2   Of the great teachers of the Church it was, evidently, St. Gregory of Nyssa who had the greatest influence on Nesmelov, and who allotted a large place to religious anthropology. (Nesmelov has written a book about St. Gregory of Nyssa.) [Brilliantov has written an interesting book, “The Influence of Eastern Theology upon the Western in the Works of  J. Scotus Erigena”, and adeptly points out a distinction of Eastern theologising from that of the West: Eastern theologising is objective and it starts from the absolute givenness of the Divine, whereas the Western — is subjective and starts from the human.]

3 In the first volume of his work, Nesmelov gives a gnosseological basis to his religious philosophy, but gnosseology does not appear to be his very strong or original side. With an accurate instinct Nesmelov binds together gnosseology with ontology, but in this he is inferiour to Solov’ev, whom unjustly he ignores. With Nesmelov there is a stronger psychological side.

4 Vide: “The Science of Man” (“Nauka o cheloveke”), Tom I, p. 241.

5 Ibid., p. 242. 6 Ibid., p. 246.

7 Ibid., p. 246. 8 Ibid., p. 256-257.

9 Ibid., p. 261. 10 Ibid., p. 286.

11  Ibid., p. 296.

12 The principal dualism of spirit and flesh, as of the good and the evil respectively, is a teaching not so much Christian, as rather Manichaean and Gnostic. Manichaeanism was ultimately a product of Persian dualism, of two opposed gods, and Gnosticism taught, that matter is created by another, by an evil god, and that matter cannot become deified. Christianity however teaches about deification, transfiguration, the resurrection of the worldly flesh. For Christianity the consciousness of the materiality chaining us down is the result of the sinful corruption of the world, but there is no especial material principle that is of itself evil. This likewise distinguishes Christianity from Platonism. Vide: “The Collected Works of St. Ireneius of Lyons”, 1900 [Russian edition]. [Trans. note: for St. Ireneius in English, vide Vol. I of “The Ante-Nicene Fathers” Series, which is also now Online on the Internet.]  St. Ireneius of Lyons with great strength reveals, that it is Christianity namely that saves worldly matter and leads to the resurrection of the flesh, which all the while the Gnostic heresies with their pseudo spiritualism would but suffer and consign to perdition — all the fleshly world, all the earth. From the Incarnation of God, the Enfleshment of God, St. Ireneius deduces the inevitability of the salvation of the flesh. St. Ireneius was an ardent defender of Chiliasm. Vide Bk. 5 of his “Against Heresies” (“Adversus Haeresis”),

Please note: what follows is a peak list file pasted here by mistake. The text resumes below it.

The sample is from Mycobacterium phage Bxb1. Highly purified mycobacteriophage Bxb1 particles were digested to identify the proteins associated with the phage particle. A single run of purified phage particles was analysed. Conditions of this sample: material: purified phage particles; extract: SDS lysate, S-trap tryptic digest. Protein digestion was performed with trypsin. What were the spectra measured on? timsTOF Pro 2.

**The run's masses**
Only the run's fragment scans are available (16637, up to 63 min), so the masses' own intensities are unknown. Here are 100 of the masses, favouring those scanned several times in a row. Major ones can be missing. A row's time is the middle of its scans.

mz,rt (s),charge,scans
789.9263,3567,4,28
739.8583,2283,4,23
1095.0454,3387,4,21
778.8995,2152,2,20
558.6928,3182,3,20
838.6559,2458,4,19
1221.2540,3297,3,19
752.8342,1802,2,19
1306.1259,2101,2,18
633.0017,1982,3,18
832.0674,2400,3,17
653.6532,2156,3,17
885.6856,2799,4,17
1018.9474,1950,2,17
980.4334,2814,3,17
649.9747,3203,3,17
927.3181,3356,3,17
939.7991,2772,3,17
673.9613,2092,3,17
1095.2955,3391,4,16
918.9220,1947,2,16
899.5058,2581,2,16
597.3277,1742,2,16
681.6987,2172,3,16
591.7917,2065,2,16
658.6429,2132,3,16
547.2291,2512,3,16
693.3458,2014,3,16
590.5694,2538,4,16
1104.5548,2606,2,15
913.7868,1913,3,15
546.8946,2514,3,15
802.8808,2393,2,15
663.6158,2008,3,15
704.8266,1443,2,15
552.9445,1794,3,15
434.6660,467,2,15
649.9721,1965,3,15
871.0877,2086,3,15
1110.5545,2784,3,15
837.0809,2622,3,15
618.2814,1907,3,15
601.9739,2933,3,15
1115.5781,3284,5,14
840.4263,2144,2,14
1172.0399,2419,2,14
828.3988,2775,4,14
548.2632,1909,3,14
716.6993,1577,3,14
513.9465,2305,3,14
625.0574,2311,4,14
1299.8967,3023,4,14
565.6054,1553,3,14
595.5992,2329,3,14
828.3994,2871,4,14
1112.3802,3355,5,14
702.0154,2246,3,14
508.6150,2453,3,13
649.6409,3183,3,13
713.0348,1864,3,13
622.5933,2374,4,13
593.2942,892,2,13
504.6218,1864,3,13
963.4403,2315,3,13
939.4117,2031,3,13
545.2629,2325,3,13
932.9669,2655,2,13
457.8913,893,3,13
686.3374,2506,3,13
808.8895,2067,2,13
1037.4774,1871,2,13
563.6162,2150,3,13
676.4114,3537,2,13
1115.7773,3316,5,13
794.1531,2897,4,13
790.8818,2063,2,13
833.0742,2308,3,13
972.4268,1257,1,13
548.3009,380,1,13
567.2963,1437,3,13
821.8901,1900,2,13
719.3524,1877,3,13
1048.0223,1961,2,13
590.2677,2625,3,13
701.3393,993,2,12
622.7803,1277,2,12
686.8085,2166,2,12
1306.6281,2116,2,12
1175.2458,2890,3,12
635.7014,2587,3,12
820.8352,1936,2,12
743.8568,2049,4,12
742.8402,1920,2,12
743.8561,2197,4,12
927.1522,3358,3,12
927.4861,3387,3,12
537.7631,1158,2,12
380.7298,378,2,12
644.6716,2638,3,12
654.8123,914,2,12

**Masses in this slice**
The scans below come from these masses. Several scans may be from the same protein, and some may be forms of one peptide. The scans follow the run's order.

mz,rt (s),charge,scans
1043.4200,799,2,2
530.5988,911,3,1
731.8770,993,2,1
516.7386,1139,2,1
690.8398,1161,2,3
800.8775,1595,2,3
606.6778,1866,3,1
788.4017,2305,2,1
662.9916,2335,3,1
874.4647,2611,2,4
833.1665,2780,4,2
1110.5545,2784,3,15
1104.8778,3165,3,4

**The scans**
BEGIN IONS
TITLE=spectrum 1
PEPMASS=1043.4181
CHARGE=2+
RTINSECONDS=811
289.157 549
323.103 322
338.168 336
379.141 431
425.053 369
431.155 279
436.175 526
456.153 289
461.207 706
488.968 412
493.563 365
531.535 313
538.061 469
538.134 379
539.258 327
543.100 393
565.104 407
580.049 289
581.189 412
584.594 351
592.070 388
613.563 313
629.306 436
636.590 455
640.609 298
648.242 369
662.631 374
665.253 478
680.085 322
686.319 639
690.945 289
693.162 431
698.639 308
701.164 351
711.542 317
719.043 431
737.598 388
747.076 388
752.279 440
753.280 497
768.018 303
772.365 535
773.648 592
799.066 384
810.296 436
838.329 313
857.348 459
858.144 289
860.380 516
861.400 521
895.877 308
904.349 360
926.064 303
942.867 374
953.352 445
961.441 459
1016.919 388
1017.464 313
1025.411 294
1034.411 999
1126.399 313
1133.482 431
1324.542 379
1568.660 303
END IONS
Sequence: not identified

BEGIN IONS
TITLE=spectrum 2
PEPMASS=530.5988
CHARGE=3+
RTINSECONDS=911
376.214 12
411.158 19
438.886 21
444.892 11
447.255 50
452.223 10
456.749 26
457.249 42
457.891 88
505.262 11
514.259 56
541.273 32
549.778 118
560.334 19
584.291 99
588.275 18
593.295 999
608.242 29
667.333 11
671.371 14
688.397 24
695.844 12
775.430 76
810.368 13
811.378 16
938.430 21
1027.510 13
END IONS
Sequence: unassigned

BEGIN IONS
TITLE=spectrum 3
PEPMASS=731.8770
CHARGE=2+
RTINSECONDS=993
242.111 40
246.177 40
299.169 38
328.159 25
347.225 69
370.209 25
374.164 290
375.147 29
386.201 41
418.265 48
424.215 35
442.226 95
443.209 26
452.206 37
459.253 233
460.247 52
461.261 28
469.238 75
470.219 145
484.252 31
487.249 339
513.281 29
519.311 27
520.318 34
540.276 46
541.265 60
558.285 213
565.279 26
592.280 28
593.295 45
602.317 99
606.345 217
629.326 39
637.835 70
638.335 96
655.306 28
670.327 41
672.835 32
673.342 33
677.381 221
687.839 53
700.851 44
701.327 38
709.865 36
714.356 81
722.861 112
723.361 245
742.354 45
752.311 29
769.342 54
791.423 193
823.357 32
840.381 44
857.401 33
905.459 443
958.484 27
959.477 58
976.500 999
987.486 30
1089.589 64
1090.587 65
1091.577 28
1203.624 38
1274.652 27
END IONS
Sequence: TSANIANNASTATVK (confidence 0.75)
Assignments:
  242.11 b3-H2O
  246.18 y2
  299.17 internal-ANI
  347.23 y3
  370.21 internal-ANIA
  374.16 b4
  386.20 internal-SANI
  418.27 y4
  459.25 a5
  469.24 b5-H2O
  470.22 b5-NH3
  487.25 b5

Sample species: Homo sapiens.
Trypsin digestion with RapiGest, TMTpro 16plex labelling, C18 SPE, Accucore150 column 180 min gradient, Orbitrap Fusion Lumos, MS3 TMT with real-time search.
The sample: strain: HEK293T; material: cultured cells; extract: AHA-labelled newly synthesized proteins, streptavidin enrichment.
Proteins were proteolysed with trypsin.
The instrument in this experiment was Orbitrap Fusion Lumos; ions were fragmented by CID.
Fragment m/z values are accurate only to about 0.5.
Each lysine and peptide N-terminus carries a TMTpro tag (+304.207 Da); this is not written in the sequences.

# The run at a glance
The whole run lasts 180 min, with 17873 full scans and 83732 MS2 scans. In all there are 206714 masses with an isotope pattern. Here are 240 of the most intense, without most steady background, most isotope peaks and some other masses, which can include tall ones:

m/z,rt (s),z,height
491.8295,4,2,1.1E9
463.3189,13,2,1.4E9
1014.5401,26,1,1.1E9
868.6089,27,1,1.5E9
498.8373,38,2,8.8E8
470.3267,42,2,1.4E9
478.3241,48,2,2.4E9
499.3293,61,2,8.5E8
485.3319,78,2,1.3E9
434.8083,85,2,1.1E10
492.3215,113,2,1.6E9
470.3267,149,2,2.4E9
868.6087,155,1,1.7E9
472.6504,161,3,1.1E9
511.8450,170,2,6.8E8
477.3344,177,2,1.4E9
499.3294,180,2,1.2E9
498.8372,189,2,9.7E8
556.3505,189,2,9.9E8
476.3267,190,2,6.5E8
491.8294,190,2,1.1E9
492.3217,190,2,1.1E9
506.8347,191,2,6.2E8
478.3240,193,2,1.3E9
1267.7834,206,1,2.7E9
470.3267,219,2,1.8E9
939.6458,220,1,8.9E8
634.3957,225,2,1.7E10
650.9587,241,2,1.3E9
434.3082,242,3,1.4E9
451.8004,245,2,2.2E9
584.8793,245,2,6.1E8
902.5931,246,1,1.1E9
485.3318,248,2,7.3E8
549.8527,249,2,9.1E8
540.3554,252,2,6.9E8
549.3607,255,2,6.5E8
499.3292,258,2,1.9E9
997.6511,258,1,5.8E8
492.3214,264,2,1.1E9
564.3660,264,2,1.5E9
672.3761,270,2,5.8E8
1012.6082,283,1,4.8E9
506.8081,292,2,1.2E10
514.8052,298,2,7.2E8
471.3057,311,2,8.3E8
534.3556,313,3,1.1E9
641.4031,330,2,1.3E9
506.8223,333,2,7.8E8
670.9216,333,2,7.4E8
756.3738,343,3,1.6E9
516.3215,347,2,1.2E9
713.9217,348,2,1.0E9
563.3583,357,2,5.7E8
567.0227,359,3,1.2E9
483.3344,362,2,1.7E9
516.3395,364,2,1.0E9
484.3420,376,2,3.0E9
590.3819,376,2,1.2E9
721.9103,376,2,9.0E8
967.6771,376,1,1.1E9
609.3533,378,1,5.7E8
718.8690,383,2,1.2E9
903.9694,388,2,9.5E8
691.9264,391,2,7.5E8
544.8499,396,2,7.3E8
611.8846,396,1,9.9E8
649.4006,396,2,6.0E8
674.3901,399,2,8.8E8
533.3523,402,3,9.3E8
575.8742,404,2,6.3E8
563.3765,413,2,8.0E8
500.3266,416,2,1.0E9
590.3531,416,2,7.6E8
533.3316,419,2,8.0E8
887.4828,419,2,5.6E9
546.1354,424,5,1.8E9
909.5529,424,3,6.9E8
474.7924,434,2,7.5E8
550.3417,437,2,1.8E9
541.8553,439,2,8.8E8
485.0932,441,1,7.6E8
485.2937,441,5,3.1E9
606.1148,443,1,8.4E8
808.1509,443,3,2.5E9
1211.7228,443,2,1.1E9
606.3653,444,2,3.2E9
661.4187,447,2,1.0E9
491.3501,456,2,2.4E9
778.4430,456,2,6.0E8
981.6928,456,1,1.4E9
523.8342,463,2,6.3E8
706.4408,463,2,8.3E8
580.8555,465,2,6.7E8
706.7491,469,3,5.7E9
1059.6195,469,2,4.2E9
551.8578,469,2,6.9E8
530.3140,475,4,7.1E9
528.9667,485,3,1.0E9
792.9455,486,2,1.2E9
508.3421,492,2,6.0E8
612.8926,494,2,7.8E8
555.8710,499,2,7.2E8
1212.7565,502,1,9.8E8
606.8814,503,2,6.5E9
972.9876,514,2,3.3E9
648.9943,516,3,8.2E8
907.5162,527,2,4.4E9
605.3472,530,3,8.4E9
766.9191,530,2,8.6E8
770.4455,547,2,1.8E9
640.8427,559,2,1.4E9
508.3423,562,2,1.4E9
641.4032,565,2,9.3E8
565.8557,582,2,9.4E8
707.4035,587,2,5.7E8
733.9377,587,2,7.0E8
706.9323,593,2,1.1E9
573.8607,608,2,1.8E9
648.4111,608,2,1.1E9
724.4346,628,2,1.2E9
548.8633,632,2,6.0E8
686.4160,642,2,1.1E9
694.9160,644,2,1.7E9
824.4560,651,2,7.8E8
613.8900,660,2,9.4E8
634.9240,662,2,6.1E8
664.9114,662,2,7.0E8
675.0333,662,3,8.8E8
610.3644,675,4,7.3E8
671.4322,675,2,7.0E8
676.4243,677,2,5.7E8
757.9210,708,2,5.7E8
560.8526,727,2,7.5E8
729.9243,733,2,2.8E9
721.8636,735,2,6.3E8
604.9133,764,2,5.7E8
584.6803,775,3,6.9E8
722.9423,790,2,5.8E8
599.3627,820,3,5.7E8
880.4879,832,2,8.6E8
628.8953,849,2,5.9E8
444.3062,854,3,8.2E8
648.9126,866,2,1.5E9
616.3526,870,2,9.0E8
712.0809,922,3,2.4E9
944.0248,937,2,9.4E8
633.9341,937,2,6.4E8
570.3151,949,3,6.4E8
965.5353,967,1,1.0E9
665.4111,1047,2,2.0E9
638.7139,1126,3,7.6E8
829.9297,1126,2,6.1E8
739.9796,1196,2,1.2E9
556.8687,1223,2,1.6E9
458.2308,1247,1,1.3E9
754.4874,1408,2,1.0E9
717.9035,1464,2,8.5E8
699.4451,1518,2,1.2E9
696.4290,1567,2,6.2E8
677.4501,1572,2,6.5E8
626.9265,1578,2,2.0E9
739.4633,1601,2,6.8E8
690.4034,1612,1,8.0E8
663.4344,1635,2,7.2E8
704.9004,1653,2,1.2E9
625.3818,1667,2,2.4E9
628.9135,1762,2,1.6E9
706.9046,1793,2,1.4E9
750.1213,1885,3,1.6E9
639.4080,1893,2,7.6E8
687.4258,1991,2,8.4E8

p. 445-548.]

13  Already in Justin the Philosopher it is possible to find an excellent explanation of the Christian teaching about resurrection and the repudiation of a fleshless spiritualism. Vide: “Works of St. Justin”, 1902, p. 479-484 [in English: Vol. I of Ante-Nicene Fathers].

14 Ibid., Tom II, p. 7. 15 Ibid., p. 25.

16 Ibid., p. 248. 17 Ibid., p. 249.

18  Ibid., p. 251-252. And in the source-springs of history evil is all rooted in this superstitious attitude towards material objects.

19 Ibid., p. 257. 20 Ibid., p. 268.

21 Ibid., p. 305. 22 Ibid., p. 306-307.

23 Ibid., p. 350.

24  To Nesmelov was foreign the teaching of Bl(essed) Augustine about grace, which denigrated human freedom. But it would be unjust to accuse Nesmelov of this, that he belittles the significance of grace and falls into Pelagianism.

25 Ibid., p. 337. 26 Ibid., p. 420.

27  Catholics make a distinction between the soul of the Church (anima Ecclesiae), in which belongs everything that is of a will towards the good and towards Divine life, and the body of the Church, to which belongs all the faithful, subject to the hierarchy of the Church and in communion with its sacraments. (Vide the fine book of Abbot Per?, “Entretiens sur l’Eglise Catholique”, Tom II, p. 504-509).

28   Just like Orthodoxy in general, Nesmelov — is an opponent of Chiliasm. His exceptionally pessimistic view on the end of world history stands in contradiction with his avowal of the meaning of history and the necessity of history for redemption.]

29   I say detection (“obnaruzhenie”), since this word is a demonstrative proof, strictly speaking, and is not applicable to the being of God. In acknowledging the being of God there is nothing logically compelling.

30 I am myself given to think, that the “Critique of Practical Reason” is of Kant’s greater merit, than is his “Critique of Pure Reason”. But the religious rationalism of Kant weakened his profound teaching about the twofoldness of human nature and about man’s belonging to the realm of freedom.